Nintendo Was Not Fucking Joking When They Said E3 Would Be All about Zelda
Last week Nintendo of Japan tweeted:
“The new Legend of #Zelda will be the focus of #E3 2016. It will launch simultaneously on both Wii U and NX in 2017.”
They were certainly not kidding about this. Over the previous few years one has tended to think of Nintendo’s annual June Nintendo Direct stream as an abject cop out, seeing as it is intended in lieu of an actual E3 conference. However lame or cheap Nintendo’s prior Direct streams may have been though, they do not even come close to what Nintendo has planned for E3 2016. This week Nintendo has released their E3 plans, and for E3 2016 Nintendo do not plan to hold any conference at all – not even a pathetic Nintendo Direct streaming conference. Instead Nintendo will have their new Zelda game playable on Wii U in their E3 booth – indeed it will be the only game that is playable in their E3 booth. Other than this, the subversive degenerates at Nintendo Treehouse will be hosting an all-day livestream of the Zelda title. Suddenly all the rumours about Nintendo gender-swapping Link are starting to make sense, as the last thing that Nintendo would want to happen on air is for one of these snowflakes to start freaking out because they have been triggered by the male gaze of a cisnormative gross pissbaby fuckboy Link!
Nintendo’s weak-ass reasoning for this move is because they want the press to spend some time with the game [like that would not have happened anyway] on account of the drastic changes that have been made to the Legend of Zelda gameplay mechanics:
“will be a clean break from the conventions of previous games, removing boundaries that forced players to follow a set patch and introducing new gameplay that has not been experienced in previous games in the series.”
The charitable way to interpret this would be that the game is open and non-linear just like A Link to the Past, whereas an uncharitable way to interpret this is that the game is open and non-linear just like whatever game Ubisoft last released. Whatever the case, this E3 strategy seems to be based more on miserly cost cutting than on actual, well, strategy. It is a dangerous game that Nintendo is playing however, as not only will they be going the entire year with essentially no presence whatsoever at retail, but they will have also voluntarily benched themselves for E3 in the year leading up to the launch of their NX console. It is like Nintendo has absolutely no concept of what mindshare is, nor the role that it plays in the consumption of consumer goods. At this point it is looking increasingly unlikely that there will be any further Nintendo consoles after NX. Even if the big N’s executives want to continue chasing casual gaming butterflies, it is unlikely that the board of directors will allow them to continue to pour good money down the sinkhole that is Nintendo’s home console business.
Atlus Throws down the Gauntlet to Square Enix with Persona 5 Release Date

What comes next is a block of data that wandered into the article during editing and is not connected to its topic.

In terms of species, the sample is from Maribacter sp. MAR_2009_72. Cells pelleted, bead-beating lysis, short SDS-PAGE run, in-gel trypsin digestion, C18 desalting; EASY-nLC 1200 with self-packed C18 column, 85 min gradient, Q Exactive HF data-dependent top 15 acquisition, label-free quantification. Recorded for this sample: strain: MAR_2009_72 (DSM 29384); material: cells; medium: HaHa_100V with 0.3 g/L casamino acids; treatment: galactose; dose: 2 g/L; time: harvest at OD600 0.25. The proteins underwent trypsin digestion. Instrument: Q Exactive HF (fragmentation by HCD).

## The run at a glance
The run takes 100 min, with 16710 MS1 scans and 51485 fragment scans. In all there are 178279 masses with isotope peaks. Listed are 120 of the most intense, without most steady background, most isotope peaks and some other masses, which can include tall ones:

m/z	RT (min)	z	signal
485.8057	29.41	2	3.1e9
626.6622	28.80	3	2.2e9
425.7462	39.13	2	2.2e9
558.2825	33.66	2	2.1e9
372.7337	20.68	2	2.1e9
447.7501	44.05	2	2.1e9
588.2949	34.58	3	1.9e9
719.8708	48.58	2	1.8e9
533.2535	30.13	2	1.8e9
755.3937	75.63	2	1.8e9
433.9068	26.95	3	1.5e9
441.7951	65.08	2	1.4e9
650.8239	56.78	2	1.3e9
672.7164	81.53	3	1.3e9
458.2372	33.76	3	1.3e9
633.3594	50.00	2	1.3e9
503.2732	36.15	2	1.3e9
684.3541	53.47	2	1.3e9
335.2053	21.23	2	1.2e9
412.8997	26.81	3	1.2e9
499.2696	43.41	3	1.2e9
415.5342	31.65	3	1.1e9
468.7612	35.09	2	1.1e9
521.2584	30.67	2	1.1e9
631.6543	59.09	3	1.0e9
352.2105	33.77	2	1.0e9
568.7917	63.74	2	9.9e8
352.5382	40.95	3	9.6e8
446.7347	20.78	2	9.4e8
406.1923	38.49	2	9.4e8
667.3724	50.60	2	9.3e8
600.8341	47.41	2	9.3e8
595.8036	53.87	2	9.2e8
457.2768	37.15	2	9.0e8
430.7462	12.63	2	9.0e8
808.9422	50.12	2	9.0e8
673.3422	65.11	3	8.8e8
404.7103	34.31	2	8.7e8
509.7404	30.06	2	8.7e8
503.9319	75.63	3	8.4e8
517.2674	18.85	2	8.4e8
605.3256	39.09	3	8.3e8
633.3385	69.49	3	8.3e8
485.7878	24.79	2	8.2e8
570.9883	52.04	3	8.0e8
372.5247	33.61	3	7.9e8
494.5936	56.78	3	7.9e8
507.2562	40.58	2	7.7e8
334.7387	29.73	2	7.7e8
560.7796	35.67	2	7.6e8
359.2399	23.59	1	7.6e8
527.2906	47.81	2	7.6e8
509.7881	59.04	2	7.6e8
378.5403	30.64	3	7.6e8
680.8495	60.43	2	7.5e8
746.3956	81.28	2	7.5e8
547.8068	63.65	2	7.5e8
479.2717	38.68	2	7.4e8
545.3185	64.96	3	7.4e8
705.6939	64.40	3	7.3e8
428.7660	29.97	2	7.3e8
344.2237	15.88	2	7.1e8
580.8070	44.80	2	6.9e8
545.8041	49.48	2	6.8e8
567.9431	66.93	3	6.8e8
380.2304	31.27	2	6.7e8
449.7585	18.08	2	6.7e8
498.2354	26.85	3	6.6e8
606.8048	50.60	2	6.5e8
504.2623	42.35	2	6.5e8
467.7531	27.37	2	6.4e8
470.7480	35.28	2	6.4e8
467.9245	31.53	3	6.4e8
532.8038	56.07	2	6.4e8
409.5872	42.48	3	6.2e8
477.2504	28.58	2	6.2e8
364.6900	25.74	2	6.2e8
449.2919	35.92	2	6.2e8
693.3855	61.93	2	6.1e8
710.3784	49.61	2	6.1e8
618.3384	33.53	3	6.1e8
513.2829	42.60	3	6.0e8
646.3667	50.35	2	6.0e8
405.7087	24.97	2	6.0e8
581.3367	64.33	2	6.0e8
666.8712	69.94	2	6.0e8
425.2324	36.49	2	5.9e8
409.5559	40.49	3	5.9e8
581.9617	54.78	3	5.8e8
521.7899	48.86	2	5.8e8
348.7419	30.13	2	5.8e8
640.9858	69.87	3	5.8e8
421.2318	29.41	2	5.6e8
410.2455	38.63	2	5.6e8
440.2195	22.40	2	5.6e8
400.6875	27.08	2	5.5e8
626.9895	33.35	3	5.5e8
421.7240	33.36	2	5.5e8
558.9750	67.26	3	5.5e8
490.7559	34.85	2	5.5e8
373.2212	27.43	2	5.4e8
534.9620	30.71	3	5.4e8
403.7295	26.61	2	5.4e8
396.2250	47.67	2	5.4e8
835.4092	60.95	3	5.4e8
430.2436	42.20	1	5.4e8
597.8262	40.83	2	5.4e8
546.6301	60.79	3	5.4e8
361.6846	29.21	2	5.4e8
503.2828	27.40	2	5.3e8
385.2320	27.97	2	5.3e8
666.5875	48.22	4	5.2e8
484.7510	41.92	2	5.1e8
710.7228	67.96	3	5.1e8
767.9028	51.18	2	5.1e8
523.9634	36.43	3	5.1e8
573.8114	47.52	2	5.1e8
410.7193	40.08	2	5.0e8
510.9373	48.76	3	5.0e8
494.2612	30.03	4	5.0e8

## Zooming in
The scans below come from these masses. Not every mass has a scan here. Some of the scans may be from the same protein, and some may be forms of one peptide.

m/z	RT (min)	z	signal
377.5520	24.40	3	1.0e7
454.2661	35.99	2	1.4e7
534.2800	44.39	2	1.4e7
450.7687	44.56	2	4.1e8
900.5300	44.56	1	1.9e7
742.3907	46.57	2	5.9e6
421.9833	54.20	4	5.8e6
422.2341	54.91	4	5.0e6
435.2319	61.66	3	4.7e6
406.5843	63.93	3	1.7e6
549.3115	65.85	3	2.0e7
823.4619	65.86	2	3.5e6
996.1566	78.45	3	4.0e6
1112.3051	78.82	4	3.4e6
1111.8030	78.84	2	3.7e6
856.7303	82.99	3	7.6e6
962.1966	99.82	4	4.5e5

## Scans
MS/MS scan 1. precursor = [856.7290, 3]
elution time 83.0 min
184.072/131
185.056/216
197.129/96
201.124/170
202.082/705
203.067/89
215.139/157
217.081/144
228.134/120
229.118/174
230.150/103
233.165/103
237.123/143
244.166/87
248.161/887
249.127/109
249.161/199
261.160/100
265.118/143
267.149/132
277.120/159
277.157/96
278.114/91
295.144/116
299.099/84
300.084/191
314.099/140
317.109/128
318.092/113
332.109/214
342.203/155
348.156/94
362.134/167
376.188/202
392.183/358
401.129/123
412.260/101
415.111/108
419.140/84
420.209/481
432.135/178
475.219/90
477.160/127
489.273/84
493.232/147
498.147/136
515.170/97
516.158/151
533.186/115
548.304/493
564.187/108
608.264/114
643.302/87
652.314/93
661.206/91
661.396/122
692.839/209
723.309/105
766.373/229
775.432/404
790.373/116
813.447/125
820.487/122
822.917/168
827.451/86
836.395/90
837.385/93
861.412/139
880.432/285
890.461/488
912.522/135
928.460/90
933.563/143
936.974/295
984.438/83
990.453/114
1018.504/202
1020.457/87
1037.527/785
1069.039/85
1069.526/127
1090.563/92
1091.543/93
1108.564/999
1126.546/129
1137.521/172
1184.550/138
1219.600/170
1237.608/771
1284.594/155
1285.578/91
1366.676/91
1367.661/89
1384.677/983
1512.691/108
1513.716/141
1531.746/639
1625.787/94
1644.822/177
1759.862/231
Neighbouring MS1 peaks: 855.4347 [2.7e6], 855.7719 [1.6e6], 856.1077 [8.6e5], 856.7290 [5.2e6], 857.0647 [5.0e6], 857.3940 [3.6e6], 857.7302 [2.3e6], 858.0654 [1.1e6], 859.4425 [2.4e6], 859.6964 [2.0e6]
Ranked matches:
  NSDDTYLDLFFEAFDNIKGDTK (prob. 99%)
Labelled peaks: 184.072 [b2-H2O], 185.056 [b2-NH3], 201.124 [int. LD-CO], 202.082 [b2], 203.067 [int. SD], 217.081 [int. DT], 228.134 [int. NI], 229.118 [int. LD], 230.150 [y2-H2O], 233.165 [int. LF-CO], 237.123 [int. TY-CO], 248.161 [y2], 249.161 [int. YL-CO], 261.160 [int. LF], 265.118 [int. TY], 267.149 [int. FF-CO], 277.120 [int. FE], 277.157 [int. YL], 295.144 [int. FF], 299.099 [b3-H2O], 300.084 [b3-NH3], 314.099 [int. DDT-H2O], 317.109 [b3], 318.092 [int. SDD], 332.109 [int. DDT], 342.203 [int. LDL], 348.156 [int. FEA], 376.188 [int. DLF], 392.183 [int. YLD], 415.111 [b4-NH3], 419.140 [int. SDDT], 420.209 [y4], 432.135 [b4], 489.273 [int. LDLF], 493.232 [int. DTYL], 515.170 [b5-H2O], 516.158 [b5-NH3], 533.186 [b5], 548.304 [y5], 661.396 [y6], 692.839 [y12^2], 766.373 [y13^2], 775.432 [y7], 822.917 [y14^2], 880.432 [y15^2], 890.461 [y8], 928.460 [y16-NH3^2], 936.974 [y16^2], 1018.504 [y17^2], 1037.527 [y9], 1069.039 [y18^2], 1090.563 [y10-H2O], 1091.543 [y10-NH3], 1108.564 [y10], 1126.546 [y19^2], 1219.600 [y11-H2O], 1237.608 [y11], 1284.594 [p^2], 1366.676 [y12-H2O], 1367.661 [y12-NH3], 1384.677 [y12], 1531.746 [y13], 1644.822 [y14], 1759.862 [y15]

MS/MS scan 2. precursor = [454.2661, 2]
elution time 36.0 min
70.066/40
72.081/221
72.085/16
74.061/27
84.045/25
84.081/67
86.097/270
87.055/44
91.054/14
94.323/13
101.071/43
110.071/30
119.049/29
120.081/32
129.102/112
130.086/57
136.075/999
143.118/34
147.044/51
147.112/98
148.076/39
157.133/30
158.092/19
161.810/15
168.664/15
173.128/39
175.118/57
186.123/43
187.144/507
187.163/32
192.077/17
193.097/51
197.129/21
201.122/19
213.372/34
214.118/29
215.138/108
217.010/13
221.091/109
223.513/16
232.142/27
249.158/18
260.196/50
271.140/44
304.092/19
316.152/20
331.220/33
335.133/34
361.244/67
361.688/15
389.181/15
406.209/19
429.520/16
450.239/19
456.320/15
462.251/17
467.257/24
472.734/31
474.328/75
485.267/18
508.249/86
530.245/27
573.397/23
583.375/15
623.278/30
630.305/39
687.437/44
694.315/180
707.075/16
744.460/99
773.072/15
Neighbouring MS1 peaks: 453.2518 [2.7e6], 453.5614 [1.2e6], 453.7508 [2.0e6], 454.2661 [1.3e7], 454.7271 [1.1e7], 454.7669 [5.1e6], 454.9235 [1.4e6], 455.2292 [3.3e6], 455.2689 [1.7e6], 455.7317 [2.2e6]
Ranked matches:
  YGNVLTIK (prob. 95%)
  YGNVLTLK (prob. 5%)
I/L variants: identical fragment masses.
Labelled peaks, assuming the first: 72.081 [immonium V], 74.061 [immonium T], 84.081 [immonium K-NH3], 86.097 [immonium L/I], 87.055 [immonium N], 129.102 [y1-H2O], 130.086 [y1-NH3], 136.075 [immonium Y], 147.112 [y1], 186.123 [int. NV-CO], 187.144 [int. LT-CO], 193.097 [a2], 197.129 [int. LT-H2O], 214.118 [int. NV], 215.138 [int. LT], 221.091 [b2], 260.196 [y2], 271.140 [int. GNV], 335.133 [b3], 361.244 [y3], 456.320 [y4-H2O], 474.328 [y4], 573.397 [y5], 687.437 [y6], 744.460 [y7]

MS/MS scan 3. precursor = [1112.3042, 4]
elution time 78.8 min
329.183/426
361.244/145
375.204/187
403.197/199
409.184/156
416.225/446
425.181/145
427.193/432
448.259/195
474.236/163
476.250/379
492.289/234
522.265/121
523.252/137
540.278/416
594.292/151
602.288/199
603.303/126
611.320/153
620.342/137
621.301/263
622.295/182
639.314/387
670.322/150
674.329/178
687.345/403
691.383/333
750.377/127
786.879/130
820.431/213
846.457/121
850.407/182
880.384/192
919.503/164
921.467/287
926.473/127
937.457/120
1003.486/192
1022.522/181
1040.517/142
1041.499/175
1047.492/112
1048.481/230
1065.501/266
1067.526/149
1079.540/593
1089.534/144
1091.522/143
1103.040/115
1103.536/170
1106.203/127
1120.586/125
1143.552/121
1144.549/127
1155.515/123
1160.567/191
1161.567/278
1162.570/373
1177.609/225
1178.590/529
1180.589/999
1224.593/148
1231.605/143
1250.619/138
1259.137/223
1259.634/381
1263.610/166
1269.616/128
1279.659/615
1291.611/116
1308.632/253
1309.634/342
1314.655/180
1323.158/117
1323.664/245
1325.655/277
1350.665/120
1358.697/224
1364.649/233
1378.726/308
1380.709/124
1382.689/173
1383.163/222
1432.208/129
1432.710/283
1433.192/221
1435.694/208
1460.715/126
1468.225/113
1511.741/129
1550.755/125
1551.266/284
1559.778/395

For years now Japanese gamers have, with a few notable exceptions, consistently placed Persona 5 ahead of Final Fantasy XV in terms of their interest and purchase-intent. Eventually, when it became clear that Final Fantasy XV was all but complete, people began to speculate that Square Enix was holding back on announcing a release date because they were nervous about putting Final Fantasy XV up against Persona 5 in their domestic market. This suspicion was later confirmed by a Square Enix survey which sought to ascertain whether their fans were also interested in Persona 5, and whether those fans would purchase Persona 5 ahead of Final Fantasy XV. Given the way Famitsu polling has tended to go, Square Enix were likely not reassured by the findings of that survey – though there is no real way for us to definitively know short of Square Enix releasing that information to the public. At any rate, unfortunately for Square Enix they played the waiting game, but Atlus played it better. Square Enix eventually had to announce Final Fantasy XV‘s release date for September 30, and mere weeks later Atlus has announced Persona 5‘s release date for September 15 – a mere two weeks before the release of Final Fantasy XV.
This is simultaneously a masterstroke for Atlus, and absolutely terrible for Square Enix. Atlus will capture most of Japan’s hardcore JRPG crowd, and then two weeks later their game stands to be a beneficiary of Square Enix’s Final Fantasy XV marketing blitz, as casual consumers who buy a new PS4 in order to play Final Fantasy XV may also be tempted to pick up another new release game to have something else to play on their new machine. Meanwhile, many hardcore gamers will not be finished with Persona 5 by the time that Final Fantasy XV releases, and so they may defer their purchase of Final Fantasy XV. Because of the massive quantity of games that Square Enix ships to retail, their games are usually highly susceptible to rapid price drops, as stores look to shift unsold stock. This is true for the West, and it is doubly true for Japan. Japanese gamers will be able to enjoy a significant price cut to Final Fantasy XV by simply waiting four to six weeks before picking it up. This is good news for Japanese Gamers, and bad news for Square Enix.